The Ohio Supreme Court held in American Chemical Society v. Leadscope, Inc., 2012 Ohio LEXIS 2236 (Sept. 18, 2012), that a firm suing for unfair competition based on a legal action must show both that the defendant had a subjective intent to injure it and that the action was objectively baseless. The court adopted the U.S. Supreme Court’s test for liability for sham litigation under the antitrust laws. The decision is important because it resolves uncertainty about liability for such a claim under Ohio law. The lower court had held that liability could stand on proof of a subjective intent to injure alone.
The case arose when the American Chemical Society (“ACS”) sued former employees and their new company, Leadscope, Inc., (collectively, “Leadscope”) in the Franklin County Court of Common Pleas for breach of contract and trade secret theft. Leadscope counterclaimed for defamation, tortious interference and unfair competition, alleging that ACS had filed the action in bad faith with the intent of destroying it.
The jury rejected ACS’s claims and returned a verdict for Leadscope on the counterclaims. The trial judge had instructed the jury that it could find unfair competition if ACS had “committed malicious acts by way of litigation in the courts, or if you find litigation was not founded upon good faith, but was instituted with the intent and purpose of harassing and injuring a rival.” The Tenth District Court of Appeals affirmed the $26.5 million judgment, rejecting ACS’s argument that Leadscope had to prove, also, that the claims were objectively baseless.
The Ohio Supreme Court agreed with ACS’s argument. It followed the U.S. Supreme Court’s application of the Noerr-Pennington doctrine to sham litigation claims in Professional Real Estate Investors v. Columbia Pictures Industries, 508 U.S. 49 (1993). The doctrine shields a firm from antitrust liability for petitioning or other First Amendment activity, and the Court there held that an antitrust plaintiff must show both an objectively meritless claim and a subjective motivation by the defendant to interfere with the business relationships of a competitor. The Ohio court approved the test, noting that it should be equally applicable to a “case involving unfair competition claims based upon malicious litigation.” 2012 Ohio LEXIS 2236, at *21 n.2. It held that a plaintiff must prove that litigation “is objectively baseless and that the opposing party had the subjective intent to injure the party’s ability to be competitive.” Id. at *24. After independently reviewing the record under this new standard, the court held that the evidence supported the jury’s liability finding.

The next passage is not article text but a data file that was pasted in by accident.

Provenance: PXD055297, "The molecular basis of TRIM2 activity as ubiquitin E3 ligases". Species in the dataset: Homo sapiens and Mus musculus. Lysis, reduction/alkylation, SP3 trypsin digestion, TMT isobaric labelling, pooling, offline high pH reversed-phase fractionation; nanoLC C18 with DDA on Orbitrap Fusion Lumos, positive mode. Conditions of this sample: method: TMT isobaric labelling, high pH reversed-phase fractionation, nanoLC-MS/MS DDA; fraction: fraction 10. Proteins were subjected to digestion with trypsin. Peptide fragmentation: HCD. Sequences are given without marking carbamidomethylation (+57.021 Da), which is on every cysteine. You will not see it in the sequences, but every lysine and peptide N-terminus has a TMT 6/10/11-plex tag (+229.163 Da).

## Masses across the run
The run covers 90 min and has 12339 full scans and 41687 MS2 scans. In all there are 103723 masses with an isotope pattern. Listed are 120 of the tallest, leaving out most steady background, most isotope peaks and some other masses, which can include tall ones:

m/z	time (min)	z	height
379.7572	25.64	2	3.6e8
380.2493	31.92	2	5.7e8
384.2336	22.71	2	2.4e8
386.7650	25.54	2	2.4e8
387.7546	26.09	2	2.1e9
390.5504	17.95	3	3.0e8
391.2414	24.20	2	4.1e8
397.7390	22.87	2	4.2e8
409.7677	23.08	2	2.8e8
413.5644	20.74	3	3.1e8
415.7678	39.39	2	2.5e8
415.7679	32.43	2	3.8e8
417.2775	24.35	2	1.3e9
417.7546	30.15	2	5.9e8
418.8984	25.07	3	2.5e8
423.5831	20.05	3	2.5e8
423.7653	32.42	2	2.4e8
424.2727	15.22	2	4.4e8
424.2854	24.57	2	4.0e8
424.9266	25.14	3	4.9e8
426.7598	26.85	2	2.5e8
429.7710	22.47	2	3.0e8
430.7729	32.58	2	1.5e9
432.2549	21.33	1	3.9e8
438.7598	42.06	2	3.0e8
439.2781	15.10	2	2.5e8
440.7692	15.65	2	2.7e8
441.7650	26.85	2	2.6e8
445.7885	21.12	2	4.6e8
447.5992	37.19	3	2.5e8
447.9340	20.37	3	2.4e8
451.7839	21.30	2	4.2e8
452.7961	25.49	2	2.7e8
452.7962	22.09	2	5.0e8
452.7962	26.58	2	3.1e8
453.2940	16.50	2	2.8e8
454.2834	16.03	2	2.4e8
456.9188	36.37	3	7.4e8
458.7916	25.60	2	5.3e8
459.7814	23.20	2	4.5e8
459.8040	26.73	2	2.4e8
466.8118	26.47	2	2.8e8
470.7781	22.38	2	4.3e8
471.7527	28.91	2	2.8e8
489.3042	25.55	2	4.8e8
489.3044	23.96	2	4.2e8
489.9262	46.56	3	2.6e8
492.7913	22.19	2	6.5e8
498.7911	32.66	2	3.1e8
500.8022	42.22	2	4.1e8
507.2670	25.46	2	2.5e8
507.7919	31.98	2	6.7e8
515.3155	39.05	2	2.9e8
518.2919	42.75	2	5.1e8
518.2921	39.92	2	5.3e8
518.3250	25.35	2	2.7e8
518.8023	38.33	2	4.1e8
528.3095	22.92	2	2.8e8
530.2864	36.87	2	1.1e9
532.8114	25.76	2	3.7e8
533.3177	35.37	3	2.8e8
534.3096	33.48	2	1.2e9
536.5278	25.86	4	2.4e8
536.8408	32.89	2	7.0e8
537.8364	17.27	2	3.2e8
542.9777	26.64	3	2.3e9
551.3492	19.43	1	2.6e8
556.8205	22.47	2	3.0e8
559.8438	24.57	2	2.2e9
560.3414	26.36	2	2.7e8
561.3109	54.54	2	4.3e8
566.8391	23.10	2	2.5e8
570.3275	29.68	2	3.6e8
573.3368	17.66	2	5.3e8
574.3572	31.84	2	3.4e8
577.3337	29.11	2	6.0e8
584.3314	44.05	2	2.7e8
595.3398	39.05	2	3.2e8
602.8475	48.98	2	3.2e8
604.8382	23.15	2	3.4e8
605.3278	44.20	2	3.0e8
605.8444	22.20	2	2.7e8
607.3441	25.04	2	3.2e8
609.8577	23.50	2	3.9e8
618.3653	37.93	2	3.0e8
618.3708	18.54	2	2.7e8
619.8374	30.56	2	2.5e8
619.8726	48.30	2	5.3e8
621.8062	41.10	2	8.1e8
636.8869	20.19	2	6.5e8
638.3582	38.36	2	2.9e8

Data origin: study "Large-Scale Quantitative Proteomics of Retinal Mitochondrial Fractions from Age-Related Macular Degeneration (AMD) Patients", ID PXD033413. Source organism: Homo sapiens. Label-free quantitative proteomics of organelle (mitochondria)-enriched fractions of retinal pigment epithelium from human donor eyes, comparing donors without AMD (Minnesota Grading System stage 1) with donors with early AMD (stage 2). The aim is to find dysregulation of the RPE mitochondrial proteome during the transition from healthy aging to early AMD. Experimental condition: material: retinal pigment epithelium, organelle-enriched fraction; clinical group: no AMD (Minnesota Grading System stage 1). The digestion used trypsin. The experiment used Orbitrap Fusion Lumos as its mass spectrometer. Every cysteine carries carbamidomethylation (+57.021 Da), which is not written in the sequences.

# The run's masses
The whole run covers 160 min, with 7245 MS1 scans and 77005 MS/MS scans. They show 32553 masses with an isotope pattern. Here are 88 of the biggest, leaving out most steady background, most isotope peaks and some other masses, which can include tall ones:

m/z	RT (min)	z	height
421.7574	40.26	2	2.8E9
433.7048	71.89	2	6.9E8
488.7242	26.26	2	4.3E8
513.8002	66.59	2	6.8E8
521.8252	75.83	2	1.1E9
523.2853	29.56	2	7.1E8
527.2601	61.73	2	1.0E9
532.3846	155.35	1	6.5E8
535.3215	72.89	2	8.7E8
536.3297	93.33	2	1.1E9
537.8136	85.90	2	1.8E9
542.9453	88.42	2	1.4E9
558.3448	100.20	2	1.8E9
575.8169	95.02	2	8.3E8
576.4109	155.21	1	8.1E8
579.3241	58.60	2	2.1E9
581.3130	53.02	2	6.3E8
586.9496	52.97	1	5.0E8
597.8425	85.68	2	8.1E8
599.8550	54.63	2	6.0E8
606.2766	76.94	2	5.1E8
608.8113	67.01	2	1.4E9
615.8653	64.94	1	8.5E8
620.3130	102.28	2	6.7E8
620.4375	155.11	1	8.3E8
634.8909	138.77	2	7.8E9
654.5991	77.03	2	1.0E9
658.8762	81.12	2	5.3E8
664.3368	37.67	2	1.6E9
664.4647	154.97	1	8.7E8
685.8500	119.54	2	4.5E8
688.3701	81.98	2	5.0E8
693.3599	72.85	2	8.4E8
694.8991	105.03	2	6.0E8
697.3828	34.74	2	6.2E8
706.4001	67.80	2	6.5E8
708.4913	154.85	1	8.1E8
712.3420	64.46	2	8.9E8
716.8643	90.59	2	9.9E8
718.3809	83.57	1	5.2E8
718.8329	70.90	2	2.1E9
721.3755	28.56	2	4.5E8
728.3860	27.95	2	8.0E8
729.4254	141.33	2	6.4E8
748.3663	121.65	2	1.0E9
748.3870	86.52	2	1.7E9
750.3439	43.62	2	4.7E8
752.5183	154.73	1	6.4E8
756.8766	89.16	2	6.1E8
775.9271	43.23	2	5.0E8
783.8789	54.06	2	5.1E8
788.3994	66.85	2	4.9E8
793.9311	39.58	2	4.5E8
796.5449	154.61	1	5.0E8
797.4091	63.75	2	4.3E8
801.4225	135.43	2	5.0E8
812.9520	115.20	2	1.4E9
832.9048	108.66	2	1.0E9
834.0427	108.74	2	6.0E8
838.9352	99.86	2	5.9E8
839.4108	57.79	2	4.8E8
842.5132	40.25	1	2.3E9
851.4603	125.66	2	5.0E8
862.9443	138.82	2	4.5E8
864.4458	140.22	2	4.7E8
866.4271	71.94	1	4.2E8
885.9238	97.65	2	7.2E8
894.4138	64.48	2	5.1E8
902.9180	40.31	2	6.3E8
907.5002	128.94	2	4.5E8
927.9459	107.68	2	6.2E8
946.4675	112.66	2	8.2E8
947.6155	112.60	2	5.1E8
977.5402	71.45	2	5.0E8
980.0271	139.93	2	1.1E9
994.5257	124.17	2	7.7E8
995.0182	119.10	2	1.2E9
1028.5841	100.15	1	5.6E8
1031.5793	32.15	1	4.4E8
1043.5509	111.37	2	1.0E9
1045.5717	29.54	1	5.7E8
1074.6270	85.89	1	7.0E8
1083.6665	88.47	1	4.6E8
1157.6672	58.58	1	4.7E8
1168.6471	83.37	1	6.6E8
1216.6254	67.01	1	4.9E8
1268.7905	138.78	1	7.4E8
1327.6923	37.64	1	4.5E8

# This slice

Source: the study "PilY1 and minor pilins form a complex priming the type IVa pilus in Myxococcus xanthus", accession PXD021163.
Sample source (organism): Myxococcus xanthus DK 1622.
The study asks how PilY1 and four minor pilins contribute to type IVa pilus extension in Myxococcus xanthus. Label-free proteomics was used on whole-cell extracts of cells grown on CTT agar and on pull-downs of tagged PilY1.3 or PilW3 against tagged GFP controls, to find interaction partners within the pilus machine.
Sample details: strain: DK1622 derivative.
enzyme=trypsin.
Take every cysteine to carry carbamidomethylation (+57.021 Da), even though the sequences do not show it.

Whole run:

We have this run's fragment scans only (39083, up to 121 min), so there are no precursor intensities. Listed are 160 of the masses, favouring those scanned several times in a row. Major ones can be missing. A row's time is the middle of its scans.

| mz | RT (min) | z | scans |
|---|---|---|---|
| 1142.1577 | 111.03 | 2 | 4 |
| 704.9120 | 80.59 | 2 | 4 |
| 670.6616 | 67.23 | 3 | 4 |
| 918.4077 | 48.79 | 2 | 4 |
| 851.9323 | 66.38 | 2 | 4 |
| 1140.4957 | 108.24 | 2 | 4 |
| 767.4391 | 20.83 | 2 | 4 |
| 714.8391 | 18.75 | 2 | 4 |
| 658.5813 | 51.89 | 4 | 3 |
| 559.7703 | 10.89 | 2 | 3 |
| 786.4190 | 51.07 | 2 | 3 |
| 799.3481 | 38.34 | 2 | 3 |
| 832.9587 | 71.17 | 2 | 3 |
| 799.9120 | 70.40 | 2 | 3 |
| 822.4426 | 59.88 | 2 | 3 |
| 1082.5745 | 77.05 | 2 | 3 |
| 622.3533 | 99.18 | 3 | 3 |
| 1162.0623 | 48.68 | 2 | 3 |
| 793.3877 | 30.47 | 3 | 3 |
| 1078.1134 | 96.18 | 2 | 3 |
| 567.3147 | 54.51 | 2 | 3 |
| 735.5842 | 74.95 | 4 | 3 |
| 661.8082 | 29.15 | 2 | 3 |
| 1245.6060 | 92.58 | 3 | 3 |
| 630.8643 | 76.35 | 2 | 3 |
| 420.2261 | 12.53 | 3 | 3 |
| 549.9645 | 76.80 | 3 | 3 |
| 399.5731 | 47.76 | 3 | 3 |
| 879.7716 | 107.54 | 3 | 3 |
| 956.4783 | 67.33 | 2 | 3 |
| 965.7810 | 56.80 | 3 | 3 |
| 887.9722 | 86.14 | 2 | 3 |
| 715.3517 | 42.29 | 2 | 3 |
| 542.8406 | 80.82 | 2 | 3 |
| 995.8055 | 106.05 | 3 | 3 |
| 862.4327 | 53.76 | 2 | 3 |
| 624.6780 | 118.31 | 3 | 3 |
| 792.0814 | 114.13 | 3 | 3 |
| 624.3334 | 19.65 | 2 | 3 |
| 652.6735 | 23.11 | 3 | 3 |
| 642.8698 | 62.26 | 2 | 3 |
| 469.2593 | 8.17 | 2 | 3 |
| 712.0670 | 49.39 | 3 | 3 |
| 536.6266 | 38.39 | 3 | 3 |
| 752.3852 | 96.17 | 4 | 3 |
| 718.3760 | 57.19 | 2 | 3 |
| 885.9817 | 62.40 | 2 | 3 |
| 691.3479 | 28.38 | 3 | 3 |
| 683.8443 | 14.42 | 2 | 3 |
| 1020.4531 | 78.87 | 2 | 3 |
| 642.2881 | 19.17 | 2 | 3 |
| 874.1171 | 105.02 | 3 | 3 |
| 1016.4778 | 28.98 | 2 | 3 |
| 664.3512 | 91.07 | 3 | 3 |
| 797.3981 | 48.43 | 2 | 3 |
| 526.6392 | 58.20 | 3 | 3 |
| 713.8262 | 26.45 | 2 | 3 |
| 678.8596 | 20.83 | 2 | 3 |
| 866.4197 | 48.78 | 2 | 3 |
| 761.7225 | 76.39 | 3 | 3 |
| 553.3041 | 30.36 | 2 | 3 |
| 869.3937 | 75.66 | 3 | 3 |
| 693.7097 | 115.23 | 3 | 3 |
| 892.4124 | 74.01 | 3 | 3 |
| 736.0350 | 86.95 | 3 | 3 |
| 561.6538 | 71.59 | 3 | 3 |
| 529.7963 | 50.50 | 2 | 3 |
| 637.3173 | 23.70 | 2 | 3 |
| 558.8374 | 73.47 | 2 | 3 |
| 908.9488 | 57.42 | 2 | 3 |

For firms doing business in Ohio, this is a significant clarification of the law, especially given the increasing frequency of unfair competition counterclaims in tort and contract actions. The ruling also underscores the need for evidence of probable cause to rebut a sham litigation claim. In affirming the unfair competition verdict, the court observed that there was no evidence that ACS “possessed anything more than speculation” to support the trade secret claim at the time it filed the action. Id. at *33.
*Mr. Collin is a partner in the firm and Practice Group Leader, Competition, Antitrust & White-Collar Crime; Ms. Brosky is an associate with the firm.